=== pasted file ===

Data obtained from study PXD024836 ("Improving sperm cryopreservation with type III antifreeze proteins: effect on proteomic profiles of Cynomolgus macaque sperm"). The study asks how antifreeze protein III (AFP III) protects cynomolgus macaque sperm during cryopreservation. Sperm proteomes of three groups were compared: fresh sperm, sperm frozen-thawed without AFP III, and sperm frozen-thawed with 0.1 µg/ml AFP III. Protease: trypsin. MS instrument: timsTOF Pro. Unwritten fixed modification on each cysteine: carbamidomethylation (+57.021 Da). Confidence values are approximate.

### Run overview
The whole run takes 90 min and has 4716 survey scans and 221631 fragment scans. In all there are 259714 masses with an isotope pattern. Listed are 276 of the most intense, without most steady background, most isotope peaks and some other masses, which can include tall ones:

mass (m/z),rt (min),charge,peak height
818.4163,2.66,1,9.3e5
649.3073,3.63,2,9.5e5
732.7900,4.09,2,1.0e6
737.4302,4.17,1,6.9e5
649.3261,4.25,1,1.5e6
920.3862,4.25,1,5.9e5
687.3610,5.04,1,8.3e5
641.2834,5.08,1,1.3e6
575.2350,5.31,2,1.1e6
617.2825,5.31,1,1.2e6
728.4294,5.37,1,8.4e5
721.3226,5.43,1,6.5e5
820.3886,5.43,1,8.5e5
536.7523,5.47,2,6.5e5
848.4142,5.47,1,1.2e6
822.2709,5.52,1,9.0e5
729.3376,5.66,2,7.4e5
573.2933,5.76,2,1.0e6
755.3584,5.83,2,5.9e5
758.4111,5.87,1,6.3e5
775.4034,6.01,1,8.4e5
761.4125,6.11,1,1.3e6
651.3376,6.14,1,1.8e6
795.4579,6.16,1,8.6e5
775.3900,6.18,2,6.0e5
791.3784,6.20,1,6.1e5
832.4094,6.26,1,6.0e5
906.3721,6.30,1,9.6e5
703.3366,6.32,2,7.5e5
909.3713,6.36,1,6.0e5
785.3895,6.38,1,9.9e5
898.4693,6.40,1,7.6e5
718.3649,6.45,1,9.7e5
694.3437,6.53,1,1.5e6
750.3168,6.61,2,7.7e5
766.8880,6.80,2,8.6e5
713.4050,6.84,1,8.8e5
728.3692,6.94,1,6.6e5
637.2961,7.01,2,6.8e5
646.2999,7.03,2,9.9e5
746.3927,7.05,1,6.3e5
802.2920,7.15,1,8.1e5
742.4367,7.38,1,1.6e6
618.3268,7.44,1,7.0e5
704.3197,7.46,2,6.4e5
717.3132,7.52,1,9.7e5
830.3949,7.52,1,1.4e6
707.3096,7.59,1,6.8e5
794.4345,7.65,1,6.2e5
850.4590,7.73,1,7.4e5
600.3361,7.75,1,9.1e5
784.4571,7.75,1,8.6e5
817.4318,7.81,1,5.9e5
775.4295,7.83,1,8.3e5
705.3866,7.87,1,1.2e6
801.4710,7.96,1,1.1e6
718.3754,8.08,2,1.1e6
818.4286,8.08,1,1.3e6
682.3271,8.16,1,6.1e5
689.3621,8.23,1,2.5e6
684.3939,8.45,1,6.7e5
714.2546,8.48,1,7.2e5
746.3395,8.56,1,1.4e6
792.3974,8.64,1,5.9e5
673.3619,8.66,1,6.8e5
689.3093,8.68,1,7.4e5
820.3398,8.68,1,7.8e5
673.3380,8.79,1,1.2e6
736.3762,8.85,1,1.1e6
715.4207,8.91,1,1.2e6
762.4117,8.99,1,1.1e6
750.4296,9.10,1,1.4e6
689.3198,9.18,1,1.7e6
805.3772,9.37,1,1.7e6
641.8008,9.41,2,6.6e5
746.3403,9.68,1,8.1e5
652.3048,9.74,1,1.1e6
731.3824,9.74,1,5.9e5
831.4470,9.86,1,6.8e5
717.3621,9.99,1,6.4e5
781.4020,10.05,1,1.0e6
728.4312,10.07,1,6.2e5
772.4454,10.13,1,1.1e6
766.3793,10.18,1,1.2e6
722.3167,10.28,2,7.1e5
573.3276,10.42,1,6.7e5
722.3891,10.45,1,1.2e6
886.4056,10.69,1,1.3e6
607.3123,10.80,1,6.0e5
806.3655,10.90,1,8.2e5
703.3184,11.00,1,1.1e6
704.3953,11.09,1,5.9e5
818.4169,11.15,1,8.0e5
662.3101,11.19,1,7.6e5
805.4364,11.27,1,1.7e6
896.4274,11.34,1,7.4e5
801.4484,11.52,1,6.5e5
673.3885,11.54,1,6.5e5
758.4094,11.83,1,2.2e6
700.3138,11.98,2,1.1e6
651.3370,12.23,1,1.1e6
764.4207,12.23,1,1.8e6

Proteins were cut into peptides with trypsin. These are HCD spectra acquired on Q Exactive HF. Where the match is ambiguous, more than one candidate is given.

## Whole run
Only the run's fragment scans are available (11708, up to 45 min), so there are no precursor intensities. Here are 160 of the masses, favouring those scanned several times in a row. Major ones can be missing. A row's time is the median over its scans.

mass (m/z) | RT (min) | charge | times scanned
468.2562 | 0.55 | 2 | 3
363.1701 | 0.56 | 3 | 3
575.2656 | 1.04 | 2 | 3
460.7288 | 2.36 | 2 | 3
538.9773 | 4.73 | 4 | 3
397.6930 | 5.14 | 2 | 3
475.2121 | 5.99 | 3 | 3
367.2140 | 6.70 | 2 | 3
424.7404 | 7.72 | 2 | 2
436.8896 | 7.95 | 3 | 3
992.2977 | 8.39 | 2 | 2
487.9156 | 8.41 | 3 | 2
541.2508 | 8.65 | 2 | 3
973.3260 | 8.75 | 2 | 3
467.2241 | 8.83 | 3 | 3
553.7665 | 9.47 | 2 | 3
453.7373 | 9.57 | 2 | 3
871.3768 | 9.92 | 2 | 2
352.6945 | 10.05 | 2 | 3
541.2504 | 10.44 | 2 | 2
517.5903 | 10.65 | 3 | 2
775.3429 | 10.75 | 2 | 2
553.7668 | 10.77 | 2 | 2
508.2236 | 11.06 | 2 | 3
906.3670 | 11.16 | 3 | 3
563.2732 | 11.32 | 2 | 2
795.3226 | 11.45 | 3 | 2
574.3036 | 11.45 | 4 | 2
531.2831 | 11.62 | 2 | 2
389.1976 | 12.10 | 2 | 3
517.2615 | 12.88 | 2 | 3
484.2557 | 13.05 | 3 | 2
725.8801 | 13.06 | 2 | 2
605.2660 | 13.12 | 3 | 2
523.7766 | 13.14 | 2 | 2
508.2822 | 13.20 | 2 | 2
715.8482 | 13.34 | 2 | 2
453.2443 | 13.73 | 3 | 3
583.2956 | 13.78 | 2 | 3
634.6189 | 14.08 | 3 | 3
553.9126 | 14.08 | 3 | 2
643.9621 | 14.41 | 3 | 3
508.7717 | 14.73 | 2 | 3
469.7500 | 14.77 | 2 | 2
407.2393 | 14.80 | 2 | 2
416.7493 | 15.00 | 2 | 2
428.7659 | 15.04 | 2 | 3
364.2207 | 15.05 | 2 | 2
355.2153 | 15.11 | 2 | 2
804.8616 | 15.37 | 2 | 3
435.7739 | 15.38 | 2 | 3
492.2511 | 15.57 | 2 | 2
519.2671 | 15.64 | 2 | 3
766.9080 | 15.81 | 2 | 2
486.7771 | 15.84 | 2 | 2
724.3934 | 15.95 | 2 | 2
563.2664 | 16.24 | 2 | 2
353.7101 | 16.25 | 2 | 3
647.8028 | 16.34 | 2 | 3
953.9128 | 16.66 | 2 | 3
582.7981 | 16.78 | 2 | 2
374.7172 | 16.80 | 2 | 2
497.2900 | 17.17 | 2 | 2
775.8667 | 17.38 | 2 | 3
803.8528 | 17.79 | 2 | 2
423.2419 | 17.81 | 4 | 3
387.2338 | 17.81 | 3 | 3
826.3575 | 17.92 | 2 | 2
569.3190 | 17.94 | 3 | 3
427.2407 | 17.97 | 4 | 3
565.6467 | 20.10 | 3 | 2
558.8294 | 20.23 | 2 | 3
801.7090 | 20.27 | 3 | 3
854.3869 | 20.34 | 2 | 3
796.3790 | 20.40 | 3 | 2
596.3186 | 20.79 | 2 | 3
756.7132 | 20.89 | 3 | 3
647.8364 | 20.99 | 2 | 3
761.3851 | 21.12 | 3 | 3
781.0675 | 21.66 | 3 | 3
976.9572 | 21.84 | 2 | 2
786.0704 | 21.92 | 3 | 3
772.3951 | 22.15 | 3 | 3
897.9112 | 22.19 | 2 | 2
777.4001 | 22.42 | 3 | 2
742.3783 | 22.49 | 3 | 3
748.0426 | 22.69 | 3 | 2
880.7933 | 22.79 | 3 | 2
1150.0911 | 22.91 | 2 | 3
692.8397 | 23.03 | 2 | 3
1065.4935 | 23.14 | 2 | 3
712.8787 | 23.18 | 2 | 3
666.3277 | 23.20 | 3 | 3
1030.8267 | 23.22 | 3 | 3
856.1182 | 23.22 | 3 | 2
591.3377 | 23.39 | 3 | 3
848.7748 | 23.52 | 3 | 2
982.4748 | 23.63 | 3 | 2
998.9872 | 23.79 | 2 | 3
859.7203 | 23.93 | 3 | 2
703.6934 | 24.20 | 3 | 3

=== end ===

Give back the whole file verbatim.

Data obtained from study PXD024836 ("Improving sperm cryopreservation with type III antifreeze proteins: effect on proteomic profiles of Cynomolgus macaque sperm"). The study asks how antifreeze protein III (AFP III) protects cynomolgus macaque sperm during cryopreservation. Sperm proteomes of three groups were compared: fresh sperm, sperm frozen-thawed without AFP III, and sperm frozen-thawed with 0.1 µg/ml AFP III. Protease: trypsin. MS instrument: timsTOF Pro. Unwritten fixed modification on each cysteine: carbamidomethylation (+57.021 Da). Confidence values are approximate.

### Run overview
The whole run takes 90 min and has 4716 survey scans and 221631 fragment scans. In all there are 259714 masses with an isotope pattern. Listed are 276 of the most intense, without most steady background, most isotope peaks and some other masses, which can include tall ones:

mass (m/z),rt (min),charge,peak height
818.4163,2.66,1,9.3e5
649.3073,3.63,2,9.5e5
732.7900,4.09,2,1.0e6
737.4302,4.17,1,6.9e5
649.3261,4.25,1,1.5e6
920.3862,4.25,1,5.9e5
687.3610,5.04,1,8.3e5
641.2834,5.08,1,1.3e6
575.2350,5.31,2,1.1e6
617.2825,5.31,1,1.2e6
728.4294,5.37,1,8.4e5
721.3226,5.43,1,6.5e5
820.3886,5.43,1,8.5e5
536.7523,5.47,2,6.5e5
848.4142,5.47,1,1.2e6
822.2709,5.52,1,9.0e5
729.3376,5.66,2,7.4e5
573.2933,5.76,2,1.0e6
755.3584,5.83,2,5.9e5
758.4111,5.87,1,6.3e5
775.4034,6.01,1,8.4e5
761.4125,6.11,1,1.3e6
651.3376,6.14,1,1.8e6
795.4579,6.16,1,8.6e5
775.3900,6.18,2,6.0e5
791.3784,6.20,1,6.1e5
832.4094,6.26,1,6.0e5
906.3721,6.30,1,9.6e5
703.3366,6.32,2,7.5e5
909.3713,6.36,1,6.0e5
785.3895,6.38,1,9.9e5
898.4693,6.40,1,7.6e5
718.3649,6.45,1,9.7e5
694.3437,6.53,1,1.5e6
750.3168,6.61,2,7.7e5
766.8880,6.80,2,8.6e5
713.4050,6.84,1,8.8e5
728.3692,6.94,1,6.6e5
637.2961,7.01,2,6.8e5
646.2999,7.03,2,9.9e5
746.3927,7.05,1,6.3e5
802.2920,7.15,1,8.1e5
742.4367,7.38,1,1.6e6
618.3268,7.44,1,7.0e5
704.3197,7.46,2,6.4e5
717.3132,7.52,1,9.7e5
830.3949,7.52,1,1.4e6
707.3096,7.59,1,6.8e5
794.4345,7.65,1,6.2e5
850.4590,7.73,1,7.4e5
600.3361,7.75,1,9.1e5
784.4571,7.75,1,8.6e5
817.4318,7.81,1,5.9e5
775.4295,7.83,1,8.3e5
705.3866,7.87,1,1.2e6
801.4710,7.96,1,1.1e6
718.3754,8.08,2,1.1e6
818.4286,8.08,1,1.3e6
682.3271,8.16,1,6.1e5
689.3621,8.23,1,2.5e6
684.3939,8.45,1,6.7e5
714.2546,8.48,1,7.2e5
746.3395,8.56,1,1.4e6
792.3974,8.64,1,5.9e5
673.3619,8.66,1,6.8e5
689.3093,8.68,1,7.4e5
820.3398,8.68,1,7.8e5
673.3380,8.79,1,1.2e6
736.3762,8.85,1,1.1e6
715.4207,8.91,1,1.2e6
762.4117,8.99,1,1.1e6
750.4296,9.10,1,1.4e6
689.3198,9.18,1,1.7e6
805.3772,9.37,1,1.7e6
641.8008,9.41,2,6.6e5
746.3403,9.68,1,8.1e5
652.3048,9.74,1,1.1e6
731.3824,9.74,1,5.9e5
831.4470,9.86,1,6.8e5
717.3621,9.99,1,6.4e5
781.4020,10.05,1,1.0e6
728.4312,10.07,1,6.2e5
772.4454,10.13,1,1.1e6
766.3793,10.18,1,1.2e6
722.3167,10.28,2,7.1e5
573.3276,10.42,1,6.7e5
722.3891,10.45,1,1.2e6
886.4056,10.69,1,1.3e6
607.3123,10.80,1,6.0e5
806.3655,10.90,1,8.2e5
703.3184,11.00,1,1.1e6
704.3953,11.09,1,5.9e5
818.4169,11.15,1,8.0e5
662.3101,11.19,1,7.6e5
805.4364,11.27,1,1.7e6
896.4274,11.34,1,7.4e5
801.4484,11.52,1,6.5e5
673.3885,11.54,1,6.5e5
758.4094,11.83,1,2.2e6
700.3138,11.98,2,1.1e6
651.3370,12.23,1,1.1e6
764.4207,12.23,1,1.8e6

Proteins were cut into peptides with trypsin. These are HCD spectra acquired on Q Exactive HF. Where the match is ambiguous, more than one candidate is given.

## Whole run
Only the run's fragment scans are available (11708, up to 45 min), so there are no precursor intensities. Here are 160 of the masses, favouring those scanned several times in a row. Major ones can be missing. A row's time is the median over its scans.

mass (m/z) | RT (min) | charge | times scanned
468.2562 | 0.55 | 2 | 3
363.1701 | 0.56 | 3 | 3
575.2656 | 1.04 | 2 | 3
460.7288 | 2.36 | 2 | 3
538.9773 | 4.73 | 4 | 3
397.6930 | 5.14 | 2 | 3
475.2121 | 5.99 | 3 | 3
367.2140 | 6.70 | 2 | 3
424.7404 | 7.72 | 2 | 2
436.8896 | 7.95 | 3 | 3
992.2977 | 8.39 | 2 | 2
487.9156 | 8.41 | 3 | 2
541.2508 | 8.65 | 2 | 3
973.3260 | 8.75 | 2 | 3
467.2241 | 8.83 | 3 | 3
553.7665 | 9.47 | 2 | 3
453.7373 | 9.57 | 2 | 3
871.3768 | 9.92 | 2 | 2
352.6945 | 10.05 | 2 | 3
541.2504 | 10.44 | 2 | 2
517.5903 | 10.65 | 3 | 2
775.3429 | 10.75 | 2 | 2
553.7668 | 10.77 | 2 | 2
508.2236 | 11.06 | 2 | 3
906.3670 | 11.16 | 3 | 3
563.2732 | 11.32 | 2 | 2
795.3226 | 11.45 | 3 | 2
574.3036 | 11.45 | 4 | 2
531.2831 | 11.62 | 2 | 2
389.1976 | 12.10 | 2 | 3
517.2615 | 12.88 | 2 | 3
484.2557 | 13.05 | 3 | 2
725.8801 | 13.06 | 2 | 2
605.2660 | 13.12 | 3 | 2
523.7766 | 13.14 | 2 | 2
508.2822 | 13.20 | 2 | 2
715.8482 | 13.34 | 2 | 2
453.2443 | 13.73 | 3 | 3
583.2956 | 13.78 | 2 | 3
634.6189 | 14.08 | 3 | 3
553.9126 | 14.08 | 3 | 2
643.9621 | 14.41 | 3 | 3
508.7717 | 14.73 | 2 | 3
469.7500 | 14.77 | 2 | 2
407.2393 | 14.80 | 2 | 2
416.7493 | 15.00 | 2 | 2
428.7659 | 15.04 | 2 | 3
364.2207 | 15.05 | 2 | 2
355.2153 | 15.11 | 2 | 2
804.8616 | 15.37 | 2 | 3
435.7739 | 15.38 | 2 | 3
492.2511 | 15.57 | 2 | 2
519.2671 | 15.64 | 2 | 3
766.9080 | 15.81 | 2 | 2
486.7771 | 15.84 | 2 | 2
724.3934 | 15.95 | 2 | 2
563.2664 | 16.24 | 2 | 2
353.7101 | 16.25 | 2 | 3
647.8028 | 16.34 | 2 | 3
953.9128 | 16.66 | 2 | 3
582.7981 | 16.78 | 2 | 2
374.7172 | 16.80 | 2 | 2
497.2900 | 17.17 | 2 | 2
775.8667 | 17.38 | 2 | 3
803.8528 | 17.79 | 2 | 2
423.2419 | 17.81 | 4 | 3
387.2338 | 17.81 | 3 | 3
826.3575 | 17.92 | 2 | 2
569.3190 | 17.94 | 3 | 3
427.2407 | 17.97 | 4 | 3
565.6467 | 20.10 | 3 | 2
558.8294 | 20.23 | 2 | 3
801.7090 | 20.27 | 3 | 3
854.3869 | 20.34 | 2 | 3
796.3790 | 20.40 | 3 | 2
596.3186 | 20.79 | 2 | 3
756.7132 | 20.89 | 3 | 3
647.8364 | 20.99 | 2 | 3
761.3851 | 21.12 | 3 | 3
781.0675 | 21.66 | 3 | 3
976.9572 | 21.84 | 2 | 2
786.0704 | 21.92 | 3 | 3
772.3951 | 22.15 | 3 | 3
897.9112 | 22.19 | 2 | 2
777.4001 | 22.42 | 3 | 2
742.3783 | 22.49 | 3 | 3
748.0426 | 22.69 | 3 | 2
880.7933 | 22.79 | 3 | 2
1150.0911 | 22.91 | 2 | 3
692.8397 | 23.03 | 2 | 3
1065.4935 | 23.14 | 2 | 3
712.8787 | 23.18 | 2 | 3
666.3277 | 23.20 | 3 | 3
1030.8267 | 23.22 | 3 | 3
856.1182 | 23.22 | 3 | 2
591.3377 | 23.39 | 3 | 3
848.7748 | 23.52 | 3 | 2
982.4748 | 23.63 | 3 | 2
998.9872 | 23.79 | 2 | 3
859.7203 | 23.93 | 3 | 2
703.6934 | 24.20 | 3 | 3